The Hedgehog (2010) Film Review

When 11-year-old Paloma (Garance Le Guillemic) decides that she wants to commit suicide on the date of her next birthday, she has 165 days left to go. By viewing her mother, who talks to house plants, and her father, who is well-intentioned but has nothing much more to offer, Paloma concludes that her life is bound to be horrible. Her promise to herself comes with one self-assigned stipulation, though; while other people might make climbing Mt. Everest their lives’ greatest goal, Paloma aims to make a film. She begins to do so with her father’s 8mm camera, filming everyone and anyone who will allow her to.

With The Hedgehog (Le Herisson), director Mona Achache brings Muriel Barbery’s novel to life with a clear and concise vision. Although the film’s subject matter seems bleak, it is far from; instead, it captures beauty in seemingly insignificant moments, making it clear that even the smallest details can hold worth when viewed from the outside. All throughout the film, Paloma’s dry, sardonic narration is charming and keeps viewers in line with the childish yet thought-provoking viewpoint.

Paloma inches closer and closer to reaching her suicidal deadline, but finds herself forming close bonds with unlikely individals, including the building’s lonely bookworm janitor, Renée Michel (Josiane Balasko) and a refined Japanese widower Kakuro (Togo Igawa). By finding refuge in the company of those two individuals, she begins to discover that beyond the walls of her home, life really can contain some mystery and wonder.

NOW SHOWING IN SEATTLE:
May 28, 2010 7:00 PM (Uptown Cinemas)
May 30, 2010 4:00 PM (Uptown Cinemas)

Written by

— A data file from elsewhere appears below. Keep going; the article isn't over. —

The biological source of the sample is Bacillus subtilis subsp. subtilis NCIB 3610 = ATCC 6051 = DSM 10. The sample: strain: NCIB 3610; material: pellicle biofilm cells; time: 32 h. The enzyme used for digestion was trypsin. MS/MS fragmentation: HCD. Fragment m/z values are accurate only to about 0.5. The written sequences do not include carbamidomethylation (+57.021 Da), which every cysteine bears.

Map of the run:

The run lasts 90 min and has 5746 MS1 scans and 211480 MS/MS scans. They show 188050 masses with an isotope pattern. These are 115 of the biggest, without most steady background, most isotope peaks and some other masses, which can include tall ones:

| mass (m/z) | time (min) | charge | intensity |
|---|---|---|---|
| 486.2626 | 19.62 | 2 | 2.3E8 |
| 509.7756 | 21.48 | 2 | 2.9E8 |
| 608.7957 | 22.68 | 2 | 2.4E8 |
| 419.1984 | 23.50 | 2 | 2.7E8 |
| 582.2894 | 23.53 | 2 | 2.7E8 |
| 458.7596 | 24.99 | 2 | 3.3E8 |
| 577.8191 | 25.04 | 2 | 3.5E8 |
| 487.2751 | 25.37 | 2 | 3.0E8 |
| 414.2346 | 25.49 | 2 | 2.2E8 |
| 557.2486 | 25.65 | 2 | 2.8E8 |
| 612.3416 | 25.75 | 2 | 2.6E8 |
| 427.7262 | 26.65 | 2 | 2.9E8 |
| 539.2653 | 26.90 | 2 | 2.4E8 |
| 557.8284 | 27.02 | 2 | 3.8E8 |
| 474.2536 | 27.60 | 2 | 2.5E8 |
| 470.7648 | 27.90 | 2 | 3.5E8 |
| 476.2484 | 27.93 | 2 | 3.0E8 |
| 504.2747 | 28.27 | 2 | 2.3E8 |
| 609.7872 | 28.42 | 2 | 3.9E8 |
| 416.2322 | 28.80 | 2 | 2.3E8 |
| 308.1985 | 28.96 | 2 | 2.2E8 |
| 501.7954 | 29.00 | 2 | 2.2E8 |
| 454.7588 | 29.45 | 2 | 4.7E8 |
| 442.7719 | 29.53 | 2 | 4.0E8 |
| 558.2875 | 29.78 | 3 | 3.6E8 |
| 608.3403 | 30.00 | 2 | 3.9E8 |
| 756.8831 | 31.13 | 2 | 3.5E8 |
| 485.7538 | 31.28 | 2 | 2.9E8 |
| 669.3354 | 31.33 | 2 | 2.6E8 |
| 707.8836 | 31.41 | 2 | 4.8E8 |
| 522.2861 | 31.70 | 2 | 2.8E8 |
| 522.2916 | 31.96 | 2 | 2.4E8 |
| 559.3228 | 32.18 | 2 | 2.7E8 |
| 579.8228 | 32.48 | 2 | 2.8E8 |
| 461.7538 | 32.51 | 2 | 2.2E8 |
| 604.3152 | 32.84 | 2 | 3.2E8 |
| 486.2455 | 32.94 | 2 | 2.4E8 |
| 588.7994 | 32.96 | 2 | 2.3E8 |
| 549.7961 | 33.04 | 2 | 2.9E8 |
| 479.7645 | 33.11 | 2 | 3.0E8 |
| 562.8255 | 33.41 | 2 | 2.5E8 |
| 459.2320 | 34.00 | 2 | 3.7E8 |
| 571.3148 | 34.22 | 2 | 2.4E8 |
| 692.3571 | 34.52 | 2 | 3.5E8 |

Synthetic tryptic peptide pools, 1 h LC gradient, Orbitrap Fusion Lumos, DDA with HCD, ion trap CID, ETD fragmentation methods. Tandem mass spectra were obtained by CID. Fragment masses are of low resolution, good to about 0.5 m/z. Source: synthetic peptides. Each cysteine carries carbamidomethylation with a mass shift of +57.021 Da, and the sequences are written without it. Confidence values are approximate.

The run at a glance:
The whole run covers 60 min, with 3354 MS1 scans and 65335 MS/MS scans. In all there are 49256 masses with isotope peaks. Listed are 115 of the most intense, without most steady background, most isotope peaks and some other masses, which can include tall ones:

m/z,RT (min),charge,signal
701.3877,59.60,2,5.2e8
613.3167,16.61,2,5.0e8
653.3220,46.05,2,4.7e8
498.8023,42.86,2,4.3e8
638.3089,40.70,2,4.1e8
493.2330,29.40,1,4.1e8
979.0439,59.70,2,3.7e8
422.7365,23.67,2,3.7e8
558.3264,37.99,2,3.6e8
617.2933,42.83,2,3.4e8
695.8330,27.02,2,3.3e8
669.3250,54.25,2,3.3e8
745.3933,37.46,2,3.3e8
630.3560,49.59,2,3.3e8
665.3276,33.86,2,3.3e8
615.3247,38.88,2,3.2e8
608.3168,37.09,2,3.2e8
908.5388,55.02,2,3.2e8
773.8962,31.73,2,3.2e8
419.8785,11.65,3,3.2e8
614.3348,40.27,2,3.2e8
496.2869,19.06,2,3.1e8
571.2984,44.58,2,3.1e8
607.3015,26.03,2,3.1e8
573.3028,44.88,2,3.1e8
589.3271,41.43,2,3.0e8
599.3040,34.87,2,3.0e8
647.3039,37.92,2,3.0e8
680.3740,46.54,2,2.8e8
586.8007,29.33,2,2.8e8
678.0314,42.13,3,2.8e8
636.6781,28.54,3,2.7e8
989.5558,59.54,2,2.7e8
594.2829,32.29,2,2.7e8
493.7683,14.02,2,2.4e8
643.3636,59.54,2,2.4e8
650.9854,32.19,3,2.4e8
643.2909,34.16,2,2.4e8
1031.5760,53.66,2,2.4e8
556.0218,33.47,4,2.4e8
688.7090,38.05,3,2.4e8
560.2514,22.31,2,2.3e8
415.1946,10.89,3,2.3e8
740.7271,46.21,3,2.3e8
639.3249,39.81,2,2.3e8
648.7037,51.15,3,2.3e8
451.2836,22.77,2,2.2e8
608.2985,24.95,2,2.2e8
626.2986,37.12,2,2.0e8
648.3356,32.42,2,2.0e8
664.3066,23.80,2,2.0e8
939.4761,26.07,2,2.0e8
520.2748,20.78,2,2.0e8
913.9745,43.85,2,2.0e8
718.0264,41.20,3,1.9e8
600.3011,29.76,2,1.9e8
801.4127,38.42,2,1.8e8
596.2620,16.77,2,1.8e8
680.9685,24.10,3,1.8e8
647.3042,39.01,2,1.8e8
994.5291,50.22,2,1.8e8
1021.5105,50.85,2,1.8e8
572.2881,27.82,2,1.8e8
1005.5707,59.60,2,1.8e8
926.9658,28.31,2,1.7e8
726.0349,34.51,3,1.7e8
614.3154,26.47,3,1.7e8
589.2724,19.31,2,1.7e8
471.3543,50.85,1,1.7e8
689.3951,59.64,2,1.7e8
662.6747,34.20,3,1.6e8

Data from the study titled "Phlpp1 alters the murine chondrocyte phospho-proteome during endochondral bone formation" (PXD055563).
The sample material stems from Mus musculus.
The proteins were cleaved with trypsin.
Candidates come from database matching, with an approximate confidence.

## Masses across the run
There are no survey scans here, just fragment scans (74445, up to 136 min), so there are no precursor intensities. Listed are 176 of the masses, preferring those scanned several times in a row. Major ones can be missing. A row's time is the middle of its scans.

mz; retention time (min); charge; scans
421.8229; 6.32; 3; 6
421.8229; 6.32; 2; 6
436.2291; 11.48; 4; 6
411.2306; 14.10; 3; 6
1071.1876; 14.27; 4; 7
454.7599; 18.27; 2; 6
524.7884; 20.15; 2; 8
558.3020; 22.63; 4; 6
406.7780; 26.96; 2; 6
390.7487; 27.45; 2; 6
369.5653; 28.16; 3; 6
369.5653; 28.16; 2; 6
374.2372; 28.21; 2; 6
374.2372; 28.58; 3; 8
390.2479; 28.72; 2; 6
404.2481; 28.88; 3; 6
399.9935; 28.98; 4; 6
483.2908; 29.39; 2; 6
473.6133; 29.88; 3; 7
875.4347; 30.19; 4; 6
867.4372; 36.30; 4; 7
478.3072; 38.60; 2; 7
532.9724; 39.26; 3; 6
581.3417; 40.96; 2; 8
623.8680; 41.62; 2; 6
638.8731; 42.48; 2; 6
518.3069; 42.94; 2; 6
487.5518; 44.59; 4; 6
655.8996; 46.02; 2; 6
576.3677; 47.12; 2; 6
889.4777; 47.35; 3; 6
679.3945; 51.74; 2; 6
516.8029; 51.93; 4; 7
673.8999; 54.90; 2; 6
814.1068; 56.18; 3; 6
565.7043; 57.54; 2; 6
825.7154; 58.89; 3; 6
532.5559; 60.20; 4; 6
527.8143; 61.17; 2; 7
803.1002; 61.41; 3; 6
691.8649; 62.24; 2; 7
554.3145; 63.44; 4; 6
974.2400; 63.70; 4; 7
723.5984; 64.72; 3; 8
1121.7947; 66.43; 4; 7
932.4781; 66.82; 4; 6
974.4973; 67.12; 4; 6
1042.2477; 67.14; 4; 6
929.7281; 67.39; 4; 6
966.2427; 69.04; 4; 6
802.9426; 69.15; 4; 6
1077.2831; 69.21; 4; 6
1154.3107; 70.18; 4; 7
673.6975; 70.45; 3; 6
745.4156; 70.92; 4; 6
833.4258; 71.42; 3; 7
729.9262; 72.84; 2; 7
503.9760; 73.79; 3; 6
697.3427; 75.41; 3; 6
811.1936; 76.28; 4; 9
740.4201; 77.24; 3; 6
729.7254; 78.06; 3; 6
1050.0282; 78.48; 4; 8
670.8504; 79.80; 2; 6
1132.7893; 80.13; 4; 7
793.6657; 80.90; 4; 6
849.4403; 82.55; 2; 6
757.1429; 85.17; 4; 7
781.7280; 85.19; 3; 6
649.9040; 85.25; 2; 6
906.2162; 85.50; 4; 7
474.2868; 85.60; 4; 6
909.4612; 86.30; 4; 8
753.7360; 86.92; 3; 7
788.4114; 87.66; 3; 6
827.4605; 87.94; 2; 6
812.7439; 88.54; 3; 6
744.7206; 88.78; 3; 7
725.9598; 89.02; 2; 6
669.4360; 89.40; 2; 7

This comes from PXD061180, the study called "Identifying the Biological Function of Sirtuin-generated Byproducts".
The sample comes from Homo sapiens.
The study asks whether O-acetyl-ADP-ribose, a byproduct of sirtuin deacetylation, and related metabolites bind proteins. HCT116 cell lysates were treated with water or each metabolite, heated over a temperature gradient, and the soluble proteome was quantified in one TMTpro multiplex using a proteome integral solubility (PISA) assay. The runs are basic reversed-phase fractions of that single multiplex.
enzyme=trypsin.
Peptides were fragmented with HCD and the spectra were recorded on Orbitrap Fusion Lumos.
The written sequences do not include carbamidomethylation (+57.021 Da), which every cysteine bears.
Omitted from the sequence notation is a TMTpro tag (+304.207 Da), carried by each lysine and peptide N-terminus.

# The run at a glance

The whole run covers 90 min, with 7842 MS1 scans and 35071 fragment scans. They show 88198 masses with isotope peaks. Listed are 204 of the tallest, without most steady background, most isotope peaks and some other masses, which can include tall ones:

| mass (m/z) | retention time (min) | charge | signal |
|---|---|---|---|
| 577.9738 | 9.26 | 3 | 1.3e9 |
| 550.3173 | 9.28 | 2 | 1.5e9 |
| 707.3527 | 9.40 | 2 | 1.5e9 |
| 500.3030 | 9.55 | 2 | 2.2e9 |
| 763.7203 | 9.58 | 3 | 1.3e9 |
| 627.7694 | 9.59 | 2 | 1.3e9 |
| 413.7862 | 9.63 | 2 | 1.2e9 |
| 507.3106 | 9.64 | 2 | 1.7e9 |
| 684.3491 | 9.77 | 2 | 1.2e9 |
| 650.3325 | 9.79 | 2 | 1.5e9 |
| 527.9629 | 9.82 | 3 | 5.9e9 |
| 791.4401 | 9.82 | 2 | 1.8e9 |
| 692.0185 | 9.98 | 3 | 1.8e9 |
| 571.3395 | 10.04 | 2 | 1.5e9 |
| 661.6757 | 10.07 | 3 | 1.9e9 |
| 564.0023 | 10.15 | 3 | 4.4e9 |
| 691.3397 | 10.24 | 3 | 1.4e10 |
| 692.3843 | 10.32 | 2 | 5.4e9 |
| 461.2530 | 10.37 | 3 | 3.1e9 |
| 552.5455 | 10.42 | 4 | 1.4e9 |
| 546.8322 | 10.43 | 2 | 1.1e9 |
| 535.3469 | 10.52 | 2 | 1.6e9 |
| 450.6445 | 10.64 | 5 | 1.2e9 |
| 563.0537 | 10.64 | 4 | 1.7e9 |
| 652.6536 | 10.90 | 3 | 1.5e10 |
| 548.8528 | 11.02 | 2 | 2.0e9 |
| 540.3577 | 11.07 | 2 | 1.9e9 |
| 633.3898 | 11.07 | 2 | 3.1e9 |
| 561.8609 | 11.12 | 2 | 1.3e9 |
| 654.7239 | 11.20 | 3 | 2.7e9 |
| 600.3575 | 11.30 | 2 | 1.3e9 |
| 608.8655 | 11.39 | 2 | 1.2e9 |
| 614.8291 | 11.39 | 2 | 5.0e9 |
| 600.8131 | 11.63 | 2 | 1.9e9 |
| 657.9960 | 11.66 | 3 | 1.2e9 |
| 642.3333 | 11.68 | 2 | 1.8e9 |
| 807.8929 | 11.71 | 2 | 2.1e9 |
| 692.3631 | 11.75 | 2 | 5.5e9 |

Vee Hua 華婷婷

Vee Hua 華婷婷 (they/she) is a writer, filmmaker, and organizer with semi-nomadic tendencies. Much of their work unifies their metaphysical interests with their belief that art can positively transform the self and society. They are the Editor-in-Chief of REDEFINE, Interim Managing Editor of South Seattle Emerald, and Co-Chair of the Seattle Arts Commission. They also previously served as the Executive Director of the interdisciplinary community hub, Northwest Film Forum, where they played a key role in making the space more welcoming and accessible for diverse audiences.

In 2017, Vee released the narrative short film, Searching Skies — which touches on Syrian refugee resettlement in the United States — and co-organized The Seventh Art Stand, a national film and civil rights discussion series against Islamophobia. 2022 sees the release of their next short film, Reckless Spirits, which is a metaphysical, multi-lingual POC buddy comedy for a bleak new era, in anticipation of a feature film.

Vee is passionate about cultural space, the environment, and finding ways to covertly and overtly disrupt oppressive structures. They also regularly share observational human stories through their storytelling newsletter, RAMBLIN’ WITH VEE!, and are pursuing a Master’s in Tribal Resource and Environmental Stewardship under the Native American Studies Department at the University of Minnesota.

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